18 Trade Agreements Caribbean Common Market (CARICOM) Caribbean Basin Initiative (CBI) CARIBCAN Generalised System of Preferences (GSP) CARICOM/Venezuela Trade & Investment Agreement CARICOM/Colombia Trade Agreement CARICOM/Dominican Republic Trade Agreement

19 Caribbean Common Market (CARICOM) List of CARICOM Countries Antigua & Barbuda BarbadosMontserrat BelizeSt. Kitts & Nevis DominicaSt. Lucia GrenadaSt. Vincent & the Grenadines GuyanaTrinidad & Tobago JamaicaSuriname

20 CARICOM Rules of Origin Wholly Produced Goods must either be grown in a CARICOM country or produced from raw materials which originated in a CARICOM country. Examples of these include ground provision, citrus products, limestone and fish. Change of Tariff Heading This condition specifies that the extra-regional materials used in the working or processing must be classified in a four-digit heading of the Harmonized Commodity Description and Coding System (HS), which is different from the four-digit heading in which the finished product is classified. (Extra-regional materials are those materials which do not themselves qualify for Common Market treatment or originated outside of CARICOM). Majority of the products manufactured in Jamaica qualify using this rule. Examples include Adhesives, Paints, Detergents & Apparel.

21 CARICOM Rules of Origin Cont’d Produced from materials of Specific Heading Where the finished product is produced from raw materials of a specific tariff heading of Common Market Origin. For example, for wooden carvings to qualify they must be made from wood originating within CARICOM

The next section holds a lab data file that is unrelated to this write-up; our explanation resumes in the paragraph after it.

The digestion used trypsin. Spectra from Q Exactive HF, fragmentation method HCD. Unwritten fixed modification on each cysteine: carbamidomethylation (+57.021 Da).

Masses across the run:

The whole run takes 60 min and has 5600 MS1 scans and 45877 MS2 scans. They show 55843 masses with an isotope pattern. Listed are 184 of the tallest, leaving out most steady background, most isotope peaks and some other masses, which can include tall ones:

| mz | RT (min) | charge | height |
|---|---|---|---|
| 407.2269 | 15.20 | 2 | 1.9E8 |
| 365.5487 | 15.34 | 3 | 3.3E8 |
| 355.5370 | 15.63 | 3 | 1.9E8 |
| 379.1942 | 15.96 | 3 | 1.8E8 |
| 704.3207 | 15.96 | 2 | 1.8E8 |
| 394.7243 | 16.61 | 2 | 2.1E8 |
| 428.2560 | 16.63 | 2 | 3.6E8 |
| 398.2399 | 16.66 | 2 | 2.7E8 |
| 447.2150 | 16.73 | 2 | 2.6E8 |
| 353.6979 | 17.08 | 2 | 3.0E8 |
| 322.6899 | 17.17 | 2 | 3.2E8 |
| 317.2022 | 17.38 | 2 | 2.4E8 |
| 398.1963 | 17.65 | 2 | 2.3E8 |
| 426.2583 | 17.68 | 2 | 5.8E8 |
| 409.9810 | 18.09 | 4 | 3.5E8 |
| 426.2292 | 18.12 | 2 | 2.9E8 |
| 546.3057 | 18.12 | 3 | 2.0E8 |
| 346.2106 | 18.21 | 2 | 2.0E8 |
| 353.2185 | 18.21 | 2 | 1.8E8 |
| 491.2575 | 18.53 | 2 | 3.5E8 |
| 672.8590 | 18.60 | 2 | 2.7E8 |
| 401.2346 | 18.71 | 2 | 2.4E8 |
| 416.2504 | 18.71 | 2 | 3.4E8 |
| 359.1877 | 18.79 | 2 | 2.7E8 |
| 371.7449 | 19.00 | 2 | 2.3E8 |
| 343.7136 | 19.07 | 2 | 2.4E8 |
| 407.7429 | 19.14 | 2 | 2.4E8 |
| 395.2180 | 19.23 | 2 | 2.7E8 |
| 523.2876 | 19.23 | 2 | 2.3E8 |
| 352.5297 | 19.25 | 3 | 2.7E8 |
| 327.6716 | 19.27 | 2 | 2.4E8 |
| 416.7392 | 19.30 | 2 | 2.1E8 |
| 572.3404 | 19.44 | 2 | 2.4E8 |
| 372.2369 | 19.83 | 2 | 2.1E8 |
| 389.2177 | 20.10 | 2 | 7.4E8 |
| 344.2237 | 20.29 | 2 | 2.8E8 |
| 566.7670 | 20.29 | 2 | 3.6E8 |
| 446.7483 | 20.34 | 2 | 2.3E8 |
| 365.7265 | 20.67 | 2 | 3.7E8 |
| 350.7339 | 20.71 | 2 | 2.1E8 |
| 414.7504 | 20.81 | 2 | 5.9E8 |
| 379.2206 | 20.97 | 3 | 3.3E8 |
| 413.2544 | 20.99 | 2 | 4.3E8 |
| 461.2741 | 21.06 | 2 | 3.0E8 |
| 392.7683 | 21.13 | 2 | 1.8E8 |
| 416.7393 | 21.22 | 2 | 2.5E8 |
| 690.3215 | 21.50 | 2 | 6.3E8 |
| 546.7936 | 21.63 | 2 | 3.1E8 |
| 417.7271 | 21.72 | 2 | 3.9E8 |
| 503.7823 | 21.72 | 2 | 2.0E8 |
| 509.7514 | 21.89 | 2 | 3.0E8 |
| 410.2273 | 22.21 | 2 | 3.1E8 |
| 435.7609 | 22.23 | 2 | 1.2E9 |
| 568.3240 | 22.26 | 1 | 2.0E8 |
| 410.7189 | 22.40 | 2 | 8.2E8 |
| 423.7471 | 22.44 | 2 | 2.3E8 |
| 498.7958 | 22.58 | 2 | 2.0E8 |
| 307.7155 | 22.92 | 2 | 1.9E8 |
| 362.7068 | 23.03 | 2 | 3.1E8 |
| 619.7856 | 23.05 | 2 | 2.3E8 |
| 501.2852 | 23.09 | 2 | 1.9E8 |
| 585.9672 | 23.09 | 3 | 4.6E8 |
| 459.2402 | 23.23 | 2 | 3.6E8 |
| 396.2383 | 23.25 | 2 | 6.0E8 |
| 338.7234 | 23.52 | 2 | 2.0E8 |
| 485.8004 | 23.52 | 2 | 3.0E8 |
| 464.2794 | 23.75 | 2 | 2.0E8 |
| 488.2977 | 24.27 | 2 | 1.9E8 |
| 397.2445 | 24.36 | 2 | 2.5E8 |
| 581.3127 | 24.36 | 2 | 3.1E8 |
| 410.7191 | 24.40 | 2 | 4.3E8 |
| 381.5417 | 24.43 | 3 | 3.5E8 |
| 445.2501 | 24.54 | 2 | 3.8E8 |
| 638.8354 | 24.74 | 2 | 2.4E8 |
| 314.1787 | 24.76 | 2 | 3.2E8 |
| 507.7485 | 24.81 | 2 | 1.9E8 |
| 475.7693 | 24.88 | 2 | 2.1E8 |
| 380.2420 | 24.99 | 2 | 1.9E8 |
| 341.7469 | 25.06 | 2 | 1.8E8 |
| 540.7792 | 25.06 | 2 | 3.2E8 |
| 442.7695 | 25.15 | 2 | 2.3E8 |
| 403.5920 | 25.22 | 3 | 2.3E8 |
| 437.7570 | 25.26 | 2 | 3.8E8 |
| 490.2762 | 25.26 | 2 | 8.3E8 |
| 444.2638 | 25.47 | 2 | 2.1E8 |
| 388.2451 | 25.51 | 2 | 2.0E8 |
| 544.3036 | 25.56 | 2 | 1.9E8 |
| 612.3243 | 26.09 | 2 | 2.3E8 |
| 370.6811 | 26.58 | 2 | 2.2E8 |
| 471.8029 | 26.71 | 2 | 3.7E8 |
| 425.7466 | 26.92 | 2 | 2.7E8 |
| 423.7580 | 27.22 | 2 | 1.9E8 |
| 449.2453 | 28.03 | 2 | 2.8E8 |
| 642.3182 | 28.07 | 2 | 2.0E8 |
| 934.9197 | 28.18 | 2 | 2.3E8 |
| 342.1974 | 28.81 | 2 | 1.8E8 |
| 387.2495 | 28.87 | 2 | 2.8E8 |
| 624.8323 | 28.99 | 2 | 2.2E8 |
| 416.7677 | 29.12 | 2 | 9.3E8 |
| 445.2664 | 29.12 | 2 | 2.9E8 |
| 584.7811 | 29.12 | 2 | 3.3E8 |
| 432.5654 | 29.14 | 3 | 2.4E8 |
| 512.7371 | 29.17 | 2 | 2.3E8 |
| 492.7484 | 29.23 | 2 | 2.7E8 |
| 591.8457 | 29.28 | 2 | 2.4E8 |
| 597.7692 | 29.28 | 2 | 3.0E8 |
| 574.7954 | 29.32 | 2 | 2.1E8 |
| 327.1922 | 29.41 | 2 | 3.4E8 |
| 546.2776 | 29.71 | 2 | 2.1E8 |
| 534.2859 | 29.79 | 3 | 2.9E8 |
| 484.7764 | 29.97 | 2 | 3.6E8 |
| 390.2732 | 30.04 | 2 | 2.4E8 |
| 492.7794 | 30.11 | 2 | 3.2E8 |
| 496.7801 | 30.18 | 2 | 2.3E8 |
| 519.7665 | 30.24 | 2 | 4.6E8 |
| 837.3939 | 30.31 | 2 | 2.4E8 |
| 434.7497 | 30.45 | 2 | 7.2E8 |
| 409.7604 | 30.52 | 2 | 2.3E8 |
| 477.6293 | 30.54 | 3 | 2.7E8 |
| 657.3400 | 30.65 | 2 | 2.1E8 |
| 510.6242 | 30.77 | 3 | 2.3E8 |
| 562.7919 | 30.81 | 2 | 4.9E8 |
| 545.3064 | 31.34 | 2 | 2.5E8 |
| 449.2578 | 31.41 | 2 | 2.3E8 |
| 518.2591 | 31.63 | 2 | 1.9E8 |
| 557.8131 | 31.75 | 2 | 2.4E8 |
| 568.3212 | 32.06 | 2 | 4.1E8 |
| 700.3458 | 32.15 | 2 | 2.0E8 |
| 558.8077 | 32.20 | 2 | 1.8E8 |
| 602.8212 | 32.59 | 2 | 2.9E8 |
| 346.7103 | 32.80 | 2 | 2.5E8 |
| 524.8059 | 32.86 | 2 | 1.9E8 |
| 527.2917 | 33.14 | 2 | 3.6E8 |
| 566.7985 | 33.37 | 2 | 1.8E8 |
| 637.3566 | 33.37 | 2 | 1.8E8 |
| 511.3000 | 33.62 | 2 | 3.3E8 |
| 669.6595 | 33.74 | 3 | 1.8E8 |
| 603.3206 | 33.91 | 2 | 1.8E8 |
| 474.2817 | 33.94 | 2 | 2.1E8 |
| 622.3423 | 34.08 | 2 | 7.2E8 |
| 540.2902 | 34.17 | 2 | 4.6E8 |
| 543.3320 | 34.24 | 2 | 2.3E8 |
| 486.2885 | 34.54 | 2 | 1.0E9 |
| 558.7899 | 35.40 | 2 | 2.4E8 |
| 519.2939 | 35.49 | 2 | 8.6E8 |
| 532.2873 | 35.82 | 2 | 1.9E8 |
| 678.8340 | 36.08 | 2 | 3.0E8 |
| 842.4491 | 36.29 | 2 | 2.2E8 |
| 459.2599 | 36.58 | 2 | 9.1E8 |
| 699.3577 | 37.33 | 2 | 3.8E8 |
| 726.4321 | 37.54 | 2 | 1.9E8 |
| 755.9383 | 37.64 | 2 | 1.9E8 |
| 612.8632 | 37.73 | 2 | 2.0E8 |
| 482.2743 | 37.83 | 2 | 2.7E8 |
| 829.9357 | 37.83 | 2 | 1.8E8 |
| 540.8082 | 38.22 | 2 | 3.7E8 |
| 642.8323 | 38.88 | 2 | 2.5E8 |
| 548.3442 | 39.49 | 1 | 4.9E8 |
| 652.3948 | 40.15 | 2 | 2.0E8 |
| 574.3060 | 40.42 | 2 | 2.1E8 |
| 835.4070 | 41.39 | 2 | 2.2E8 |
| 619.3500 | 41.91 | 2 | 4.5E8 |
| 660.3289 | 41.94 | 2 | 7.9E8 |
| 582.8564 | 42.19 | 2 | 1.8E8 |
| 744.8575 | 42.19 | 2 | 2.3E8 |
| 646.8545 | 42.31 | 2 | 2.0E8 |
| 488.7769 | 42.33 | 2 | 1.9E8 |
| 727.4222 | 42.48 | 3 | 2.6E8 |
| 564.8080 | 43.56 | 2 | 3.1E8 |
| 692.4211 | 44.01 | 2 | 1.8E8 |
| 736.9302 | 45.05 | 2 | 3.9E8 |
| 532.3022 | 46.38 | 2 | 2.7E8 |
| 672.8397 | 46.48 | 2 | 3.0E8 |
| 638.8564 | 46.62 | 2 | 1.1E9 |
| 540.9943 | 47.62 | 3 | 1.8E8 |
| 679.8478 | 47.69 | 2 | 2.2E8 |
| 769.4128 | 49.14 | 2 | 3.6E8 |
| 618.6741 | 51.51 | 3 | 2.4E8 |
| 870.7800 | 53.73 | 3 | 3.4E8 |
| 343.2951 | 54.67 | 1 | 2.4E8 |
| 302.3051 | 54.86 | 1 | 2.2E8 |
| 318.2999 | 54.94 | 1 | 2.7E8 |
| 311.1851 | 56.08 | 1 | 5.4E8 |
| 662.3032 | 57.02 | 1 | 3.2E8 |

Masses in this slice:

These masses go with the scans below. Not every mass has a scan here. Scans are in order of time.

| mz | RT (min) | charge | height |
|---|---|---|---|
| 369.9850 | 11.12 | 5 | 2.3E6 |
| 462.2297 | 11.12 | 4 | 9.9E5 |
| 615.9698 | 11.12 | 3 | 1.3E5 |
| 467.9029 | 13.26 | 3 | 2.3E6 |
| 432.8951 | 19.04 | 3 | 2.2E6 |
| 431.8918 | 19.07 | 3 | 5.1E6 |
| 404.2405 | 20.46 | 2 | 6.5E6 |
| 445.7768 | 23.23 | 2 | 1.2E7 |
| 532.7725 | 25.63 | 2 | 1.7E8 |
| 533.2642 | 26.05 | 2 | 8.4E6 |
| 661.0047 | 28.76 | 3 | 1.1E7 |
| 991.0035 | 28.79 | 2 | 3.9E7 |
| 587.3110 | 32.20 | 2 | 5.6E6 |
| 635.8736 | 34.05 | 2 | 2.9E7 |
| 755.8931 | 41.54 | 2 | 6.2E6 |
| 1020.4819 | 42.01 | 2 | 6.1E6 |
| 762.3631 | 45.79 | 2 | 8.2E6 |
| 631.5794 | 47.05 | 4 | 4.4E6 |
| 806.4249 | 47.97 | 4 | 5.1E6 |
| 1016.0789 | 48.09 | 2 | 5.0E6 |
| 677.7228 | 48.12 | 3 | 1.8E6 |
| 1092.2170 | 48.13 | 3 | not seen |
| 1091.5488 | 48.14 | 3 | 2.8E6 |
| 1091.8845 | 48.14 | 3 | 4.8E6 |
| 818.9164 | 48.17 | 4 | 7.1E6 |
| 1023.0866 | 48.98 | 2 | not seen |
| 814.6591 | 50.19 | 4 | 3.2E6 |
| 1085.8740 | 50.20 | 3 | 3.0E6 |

22 CARICOM Rules of Origin Cont’d Produced from Certain Materials not included in a Specific HS Heading The qualifying condition to be complied with specifies the material which may not be used if the item is to qualify for Common Market treatment. E.g. For spirits falling under heading 22.08, they must be manufactured from materials not included in heading 22.07

23 CARICOM Rules of Origin Cont’d The Percentage Value-added Condition The value of extra-regional materials which may be used in production of an item is limited to a specified percentage of the export price of the item produced. The percentage varies from item to item. E.g. Milk & Cream Concentrate under heading and Cheese under heading 04.06, where a 65% limit applies.

24 CARICOM Rules of Origin Produced by Specific Processes The qualifying condition is expressed as a process – chemical transformation in the case of certain chemical products and plastics, sawing in the case of marble and retreading/remolding in the case of tyres.

25 CARICOM Rules of Origin Produced from Certain Regional Materials For a number of items certain stated regional materials must be utilized in the process of production. This applies to mostly food products. E.g. Ham (16.02) must be done using regional pork that is wholly produced (02.03).